The library world was thrilled at the September 21 announcement that library vendor OverDrive had enabled its library customers to loan the ebooks they’d licensed from OverDrive to patrons with Kindle e-readers—provided that the ebooks were in Kindle-maker Amazon’s sales inventory. Since then, examination of the fine print between OverDrive and Amazon has caused ethical concerns to be raised in several arenas of library punditry, as American Libraries E-Content blogger Christopher Harris has summarized. Among those concerns is a perceived incursion on patron confidentiality because Kindle ebook borrowers must sync their e-readers to their Amazon accounts in order to receive the borrowed item.
With the October 2 enactment of California’s Reader Privacy Act, confidentiality seemed to gain an additional toehold. Backed by the American Civil Liberties Union and the Electronic Frontier Foundation, the Reader Privacy Act extends, as of January 1, 2012, the confidentiality afforded to library patron’s reading records into the for-profit world of booksellers. It specifically prohibits (PDF file) a commercial provider of a book service “from disclosing, or being compelled to disclose, any personal information relating to a user of the book service [unless] a court order has been issued.” Fines of $500 are mandated for every unauthorized release of a book customer’s personally identifiable information to a third party.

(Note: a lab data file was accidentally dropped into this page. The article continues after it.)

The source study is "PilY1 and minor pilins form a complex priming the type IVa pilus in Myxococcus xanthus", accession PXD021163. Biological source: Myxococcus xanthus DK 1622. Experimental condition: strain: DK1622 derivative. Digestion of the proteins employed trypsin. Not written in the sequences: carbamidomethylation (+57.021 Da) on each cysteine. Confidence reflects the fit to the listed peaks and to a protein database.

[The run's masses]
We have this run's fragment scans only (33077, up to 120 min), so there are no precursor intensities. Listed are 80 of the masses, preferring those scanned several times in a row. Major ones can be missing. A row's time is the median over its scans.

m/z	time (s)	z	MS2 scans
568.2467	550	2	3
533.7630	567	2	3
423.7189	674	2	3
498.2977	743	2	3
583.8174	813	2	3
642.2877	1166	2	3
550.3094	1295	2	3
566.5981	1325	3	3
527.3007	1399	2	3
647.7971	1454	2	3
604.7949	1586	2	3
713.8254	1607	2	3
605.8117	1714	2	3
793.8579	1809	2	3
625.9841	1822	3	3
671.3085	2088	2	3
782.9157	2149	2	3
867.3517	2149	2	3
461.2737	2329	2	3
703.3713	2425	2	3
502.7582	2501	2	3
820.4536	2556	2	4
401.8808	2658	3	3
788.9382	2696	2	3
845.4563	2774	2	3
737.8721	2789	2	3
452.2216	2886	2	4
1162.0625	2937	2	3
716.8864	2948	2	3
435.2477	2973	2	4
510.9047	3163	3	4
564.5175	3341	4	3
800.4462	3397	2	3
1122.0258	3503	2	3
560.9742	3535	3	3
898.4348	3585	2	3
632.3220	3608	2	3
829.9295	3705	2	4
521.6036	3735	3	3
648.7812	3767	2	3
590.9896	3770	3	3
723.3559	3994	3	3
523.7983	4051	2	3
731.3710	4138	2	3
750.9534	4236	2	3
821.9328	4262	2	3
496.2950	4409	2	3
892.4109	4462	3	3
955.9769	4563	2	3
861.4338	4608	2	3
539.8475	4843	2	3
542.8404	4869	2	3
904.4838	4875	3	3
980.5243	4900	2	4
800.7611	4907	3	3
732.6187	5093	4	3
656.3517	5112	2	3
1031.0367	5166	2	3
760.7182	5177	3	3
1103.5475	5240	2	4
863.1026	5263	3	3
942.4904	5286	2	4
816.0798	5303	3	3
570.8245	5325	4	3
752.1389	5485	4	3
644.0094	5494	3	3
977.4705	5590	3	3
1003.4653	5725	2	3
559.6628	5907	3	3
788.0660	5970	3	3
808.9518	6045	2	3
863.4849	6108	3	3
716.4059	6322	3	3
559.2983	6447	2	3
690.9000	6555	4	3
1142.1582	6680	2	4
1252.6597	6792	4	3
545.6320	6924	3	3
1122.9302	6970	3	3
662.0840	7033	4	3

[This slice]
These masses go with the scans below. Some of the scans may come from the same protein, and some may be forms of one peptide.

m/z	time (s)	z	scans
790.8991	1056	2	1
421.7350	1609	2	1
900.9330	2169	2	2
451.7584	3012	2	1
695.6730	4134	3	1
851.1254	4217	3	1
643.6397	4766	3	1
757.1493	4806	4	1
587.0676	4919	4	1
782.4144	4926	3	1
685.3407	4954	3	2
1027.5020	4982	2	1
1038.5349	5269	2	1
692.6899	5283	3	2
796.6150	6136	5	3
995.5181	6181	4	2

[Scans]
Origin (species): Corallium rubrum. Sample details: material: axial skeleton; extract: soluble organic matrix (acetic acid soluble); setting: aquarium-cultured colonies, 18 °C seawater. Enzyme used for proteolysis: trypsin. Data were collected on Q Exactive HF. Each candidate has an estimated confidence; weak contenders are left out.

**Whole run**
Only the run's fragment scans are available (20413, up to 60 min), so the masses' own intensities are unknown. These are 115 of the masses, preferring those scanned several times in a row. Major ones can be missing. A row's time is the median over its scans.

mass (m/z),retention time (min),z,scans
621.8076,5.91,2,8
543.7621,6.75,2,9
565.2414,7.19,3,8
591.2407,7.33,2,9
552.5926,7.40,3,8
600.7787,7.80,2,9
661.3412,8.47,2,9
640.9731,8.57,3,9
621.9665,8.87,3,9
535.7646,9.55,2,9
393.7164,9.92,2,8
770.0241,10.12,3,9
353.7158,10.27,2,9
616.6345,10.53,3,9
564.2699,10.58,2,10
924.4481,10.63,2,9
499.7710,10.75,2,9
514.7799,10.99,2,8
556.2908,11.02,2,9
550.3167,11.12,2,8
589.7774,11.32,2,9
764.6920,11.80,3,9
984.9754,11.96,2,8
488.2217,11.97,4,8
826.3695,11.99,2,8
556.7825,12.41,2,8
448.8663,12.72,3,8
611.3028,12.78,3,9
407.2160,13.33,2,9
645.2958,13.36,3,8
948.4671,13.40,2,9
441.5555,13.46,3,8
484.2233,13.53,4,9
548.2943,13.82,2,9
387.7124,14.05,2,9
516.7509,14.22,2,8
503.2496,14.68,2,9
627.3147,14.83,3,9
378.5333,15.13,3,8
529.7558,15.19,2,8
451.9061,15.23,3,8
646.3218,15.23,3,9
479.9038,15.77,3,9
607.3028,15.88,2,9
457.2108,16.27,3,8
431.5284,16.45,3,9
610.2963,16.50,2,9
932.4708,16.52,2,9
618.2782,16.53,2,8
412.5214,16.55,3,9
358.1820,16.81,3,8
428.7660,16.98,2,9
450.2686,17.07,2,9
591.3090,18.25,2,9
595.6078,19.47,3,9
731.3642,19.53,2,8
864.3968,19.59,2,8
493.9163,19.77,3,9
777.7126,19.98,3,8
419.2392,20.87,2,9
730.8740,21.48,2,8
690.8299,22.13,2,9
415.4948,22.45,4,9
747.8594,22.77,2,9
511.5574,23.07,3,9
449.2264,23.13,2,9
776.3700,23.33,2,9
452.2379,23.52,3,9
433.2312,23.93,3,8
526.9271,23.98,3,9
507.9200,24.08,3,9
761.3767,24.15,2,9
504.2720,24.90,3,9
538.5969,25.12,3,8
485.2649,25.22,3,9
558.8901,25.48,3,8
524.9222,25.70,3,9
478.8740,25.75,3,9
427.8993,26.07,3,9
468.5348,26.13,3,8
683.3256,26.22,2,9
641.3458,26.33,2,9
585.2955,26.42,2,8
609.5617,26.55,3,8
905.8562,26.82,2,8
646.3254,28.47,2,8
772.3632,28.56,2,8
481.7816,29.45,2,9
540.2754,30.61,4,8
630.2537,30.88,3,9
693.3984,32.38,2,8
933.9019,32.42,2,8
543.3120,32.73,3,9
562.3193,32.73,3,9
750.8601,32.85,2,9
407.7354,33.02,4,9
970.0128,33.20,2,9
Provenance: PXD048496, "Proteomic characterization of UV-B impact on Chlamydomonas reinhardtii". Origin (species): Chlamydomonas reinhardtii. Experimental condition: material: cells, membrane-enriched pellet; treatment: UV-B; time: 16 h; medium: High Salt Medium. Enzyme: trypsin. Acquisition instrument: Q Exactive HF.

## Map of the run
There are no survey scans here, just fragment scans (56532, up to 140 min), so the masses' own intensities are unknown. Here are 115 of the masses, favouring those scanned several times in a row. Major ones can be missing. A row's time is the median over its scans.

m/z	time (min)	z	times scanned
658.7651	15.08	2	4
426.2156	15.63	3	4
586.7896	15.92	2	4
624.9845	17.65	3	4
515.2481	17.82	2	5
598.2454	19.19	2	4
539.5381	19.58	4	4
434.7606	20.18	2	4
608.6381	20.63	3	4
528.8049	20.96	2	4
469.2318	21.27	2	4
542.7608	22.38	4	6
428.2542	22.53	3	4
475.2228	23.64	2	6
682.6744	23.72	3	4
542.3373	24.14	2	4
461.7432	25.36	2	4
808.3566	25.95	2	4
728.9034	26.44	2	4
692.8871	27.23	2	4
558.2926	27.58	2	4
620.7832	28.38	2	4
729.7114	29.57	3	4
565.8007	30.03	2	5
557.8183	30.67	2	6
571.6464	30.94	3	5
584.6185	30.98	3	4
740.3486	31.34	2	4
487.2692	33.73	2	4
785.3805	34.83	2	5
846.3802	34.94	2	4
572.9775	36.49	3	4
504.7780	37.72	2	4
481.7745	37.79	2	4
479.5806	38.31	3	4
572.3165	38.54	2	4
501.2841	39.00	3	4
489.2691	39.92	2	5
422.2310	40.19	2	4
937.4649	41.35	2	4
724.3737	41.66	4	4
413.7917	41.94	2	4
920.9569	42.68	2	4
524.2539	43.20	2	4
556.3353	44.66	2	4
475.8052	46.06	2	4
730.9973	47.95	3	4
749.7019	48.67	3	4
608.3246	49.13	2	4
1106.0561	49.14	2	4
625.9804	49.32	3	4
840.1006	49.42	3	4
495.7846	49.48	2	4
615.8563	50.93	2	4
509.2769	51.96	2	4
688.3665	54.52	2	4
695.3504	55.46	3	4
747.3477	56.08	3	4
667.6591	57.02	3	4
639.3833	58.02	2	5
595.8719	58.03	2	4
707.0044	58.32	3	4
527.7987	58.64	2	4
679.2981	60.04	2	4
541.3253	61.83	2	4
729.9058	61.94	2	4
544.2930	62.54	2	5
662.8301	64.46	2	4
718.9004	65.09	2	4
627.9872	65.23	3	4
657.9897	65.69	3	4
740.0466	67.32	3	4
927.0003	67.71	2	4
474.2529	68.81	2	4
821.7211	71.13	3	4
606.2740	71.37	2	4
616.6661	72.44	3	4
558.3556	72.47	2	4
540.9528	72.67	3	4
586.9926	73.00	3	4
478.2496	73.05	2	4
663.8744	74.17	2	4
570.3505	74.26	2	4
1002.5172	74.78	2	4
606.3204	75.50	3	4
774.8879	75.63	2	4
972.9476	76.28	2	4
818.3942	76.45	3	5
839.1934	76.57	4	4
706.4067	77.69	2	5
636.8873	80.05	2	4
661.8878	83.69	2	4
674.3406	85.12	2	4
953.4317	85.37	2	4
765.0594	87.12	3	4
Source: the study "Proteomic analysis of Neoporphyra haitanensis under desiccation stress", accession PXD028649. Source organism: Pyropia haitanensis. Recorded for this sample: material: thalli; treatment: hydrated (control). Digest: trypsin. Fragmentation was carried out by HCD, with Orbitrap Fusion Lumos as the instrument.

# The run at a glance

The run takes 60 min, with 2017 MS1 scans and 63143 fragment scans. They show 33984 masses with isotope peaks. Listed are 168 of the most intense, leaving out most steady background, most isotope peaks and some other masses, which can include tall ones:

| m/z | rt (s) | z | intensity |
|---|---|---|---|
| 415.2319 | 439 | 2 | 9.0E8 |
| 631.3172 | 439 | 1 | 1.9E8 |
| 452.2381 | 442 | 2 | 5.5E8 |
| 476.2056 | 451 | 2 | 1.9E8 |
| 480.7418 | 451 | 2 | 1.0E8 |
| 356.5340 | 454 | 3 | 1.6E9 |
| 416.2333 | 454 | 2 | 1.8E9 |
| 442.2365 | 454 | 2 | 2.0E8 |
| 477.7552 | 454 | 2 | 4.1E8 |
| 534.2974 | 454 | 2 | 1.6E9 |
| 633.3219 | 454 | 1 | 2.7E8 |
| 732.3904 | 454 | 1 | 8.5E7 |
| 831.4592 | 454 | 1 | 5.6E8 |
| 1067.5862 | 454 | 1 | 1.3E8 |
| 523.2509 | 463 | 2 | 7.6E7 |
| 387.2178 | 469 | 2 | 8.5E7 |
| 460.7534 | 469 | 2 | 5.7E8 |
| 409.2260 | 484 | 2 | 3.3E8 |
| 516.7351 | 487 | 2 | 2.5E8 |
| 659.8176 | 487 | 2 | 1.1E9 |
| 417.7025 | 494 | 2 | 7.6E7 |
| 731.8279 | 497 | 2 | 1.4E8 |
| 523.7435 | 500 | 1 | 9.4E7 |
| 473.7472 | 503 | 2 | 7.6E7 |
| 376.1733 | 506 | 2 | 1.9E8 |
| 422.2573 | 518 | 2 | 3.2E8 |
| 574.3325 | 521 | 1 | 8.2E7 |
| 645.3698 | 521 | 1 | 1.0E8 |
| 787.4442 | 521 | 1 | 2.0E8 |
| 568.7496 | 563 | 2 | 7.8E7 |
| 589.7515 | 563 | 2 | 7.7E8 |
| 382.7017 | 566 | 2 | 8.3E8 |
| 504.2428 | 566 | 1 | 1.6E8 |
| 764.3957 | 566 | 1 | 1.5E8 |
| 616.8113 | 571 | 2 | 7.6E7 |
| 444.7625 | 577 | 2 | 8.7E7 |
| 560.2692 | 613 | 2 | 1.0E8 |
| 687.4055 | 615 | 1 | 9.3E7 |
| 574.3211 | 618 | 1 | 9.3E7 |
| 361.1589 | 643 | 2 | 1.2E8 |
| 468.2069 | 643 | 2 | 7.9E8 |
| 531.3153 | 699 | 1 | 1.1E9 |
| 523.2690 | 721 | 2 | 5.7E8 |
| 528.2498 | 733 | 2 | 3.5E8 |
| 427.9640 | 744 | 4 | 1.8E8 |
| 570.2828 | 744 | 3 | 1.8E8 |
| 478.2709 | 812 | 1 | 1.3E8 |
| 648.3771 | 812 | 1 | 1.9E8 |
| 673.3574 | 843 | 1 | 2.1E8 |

Librarian in Black blogger Sarah Houghton believes (YouTube video, includes language NSFW) that the Reader Privacy Act might even make it illegal for California libraries to loan Kindle ebooks through OverDrive. “I’m fairly certain it’s a fairly gray area that Amazon and OverDrive are in because Amazon is keeping data on what our customers are borrowing and they’re not really supposed to,” she said. “So, according to this bill, [a California library] might be violating state law simply by putting information out there to people in a format that works with their Kindle.” Emphasizing that patrons are redirected to Amazon in order to download the ebook they are borrowing, Houghton noted, “Many libraries have a rule that we cannot endorse companies or promote a particular product or service. And with one fell swoop, many of us are doing that through this Kindle lending program that we have through OverDrive.”
In an October 4 post to the OverDrive blog, Lead Library Advocate Lindsey Levinsohn offered reassurances that the firm “does not collect or maintain any personal information” about visitors to its library clients’ websites. However, Levinsohn continued, the third-party applications and fulfillment services with which OverDrive contracts “may require visitors to register using an email address.” Emphasizing that “the visitor’s name, address and other identifying information are not required,” Levinsohn suggested, “Registration can be accomplished anonymously (e.g. using a valid email address that does not require other identifiable information). Patrons who wish to read on Kindle, for example, may find it convenient to use their existing Amazon account information, but it is not required.”
Commenter Ben Steinberg disagreed: “Although it’s possible to create an email address and Amazon account solely for the purpose of using Overdrive ebooks on the Kindle or a Kindle app, it doesn’t constitute anonymity: if you already own a Kindle, Amazon knows who you are.”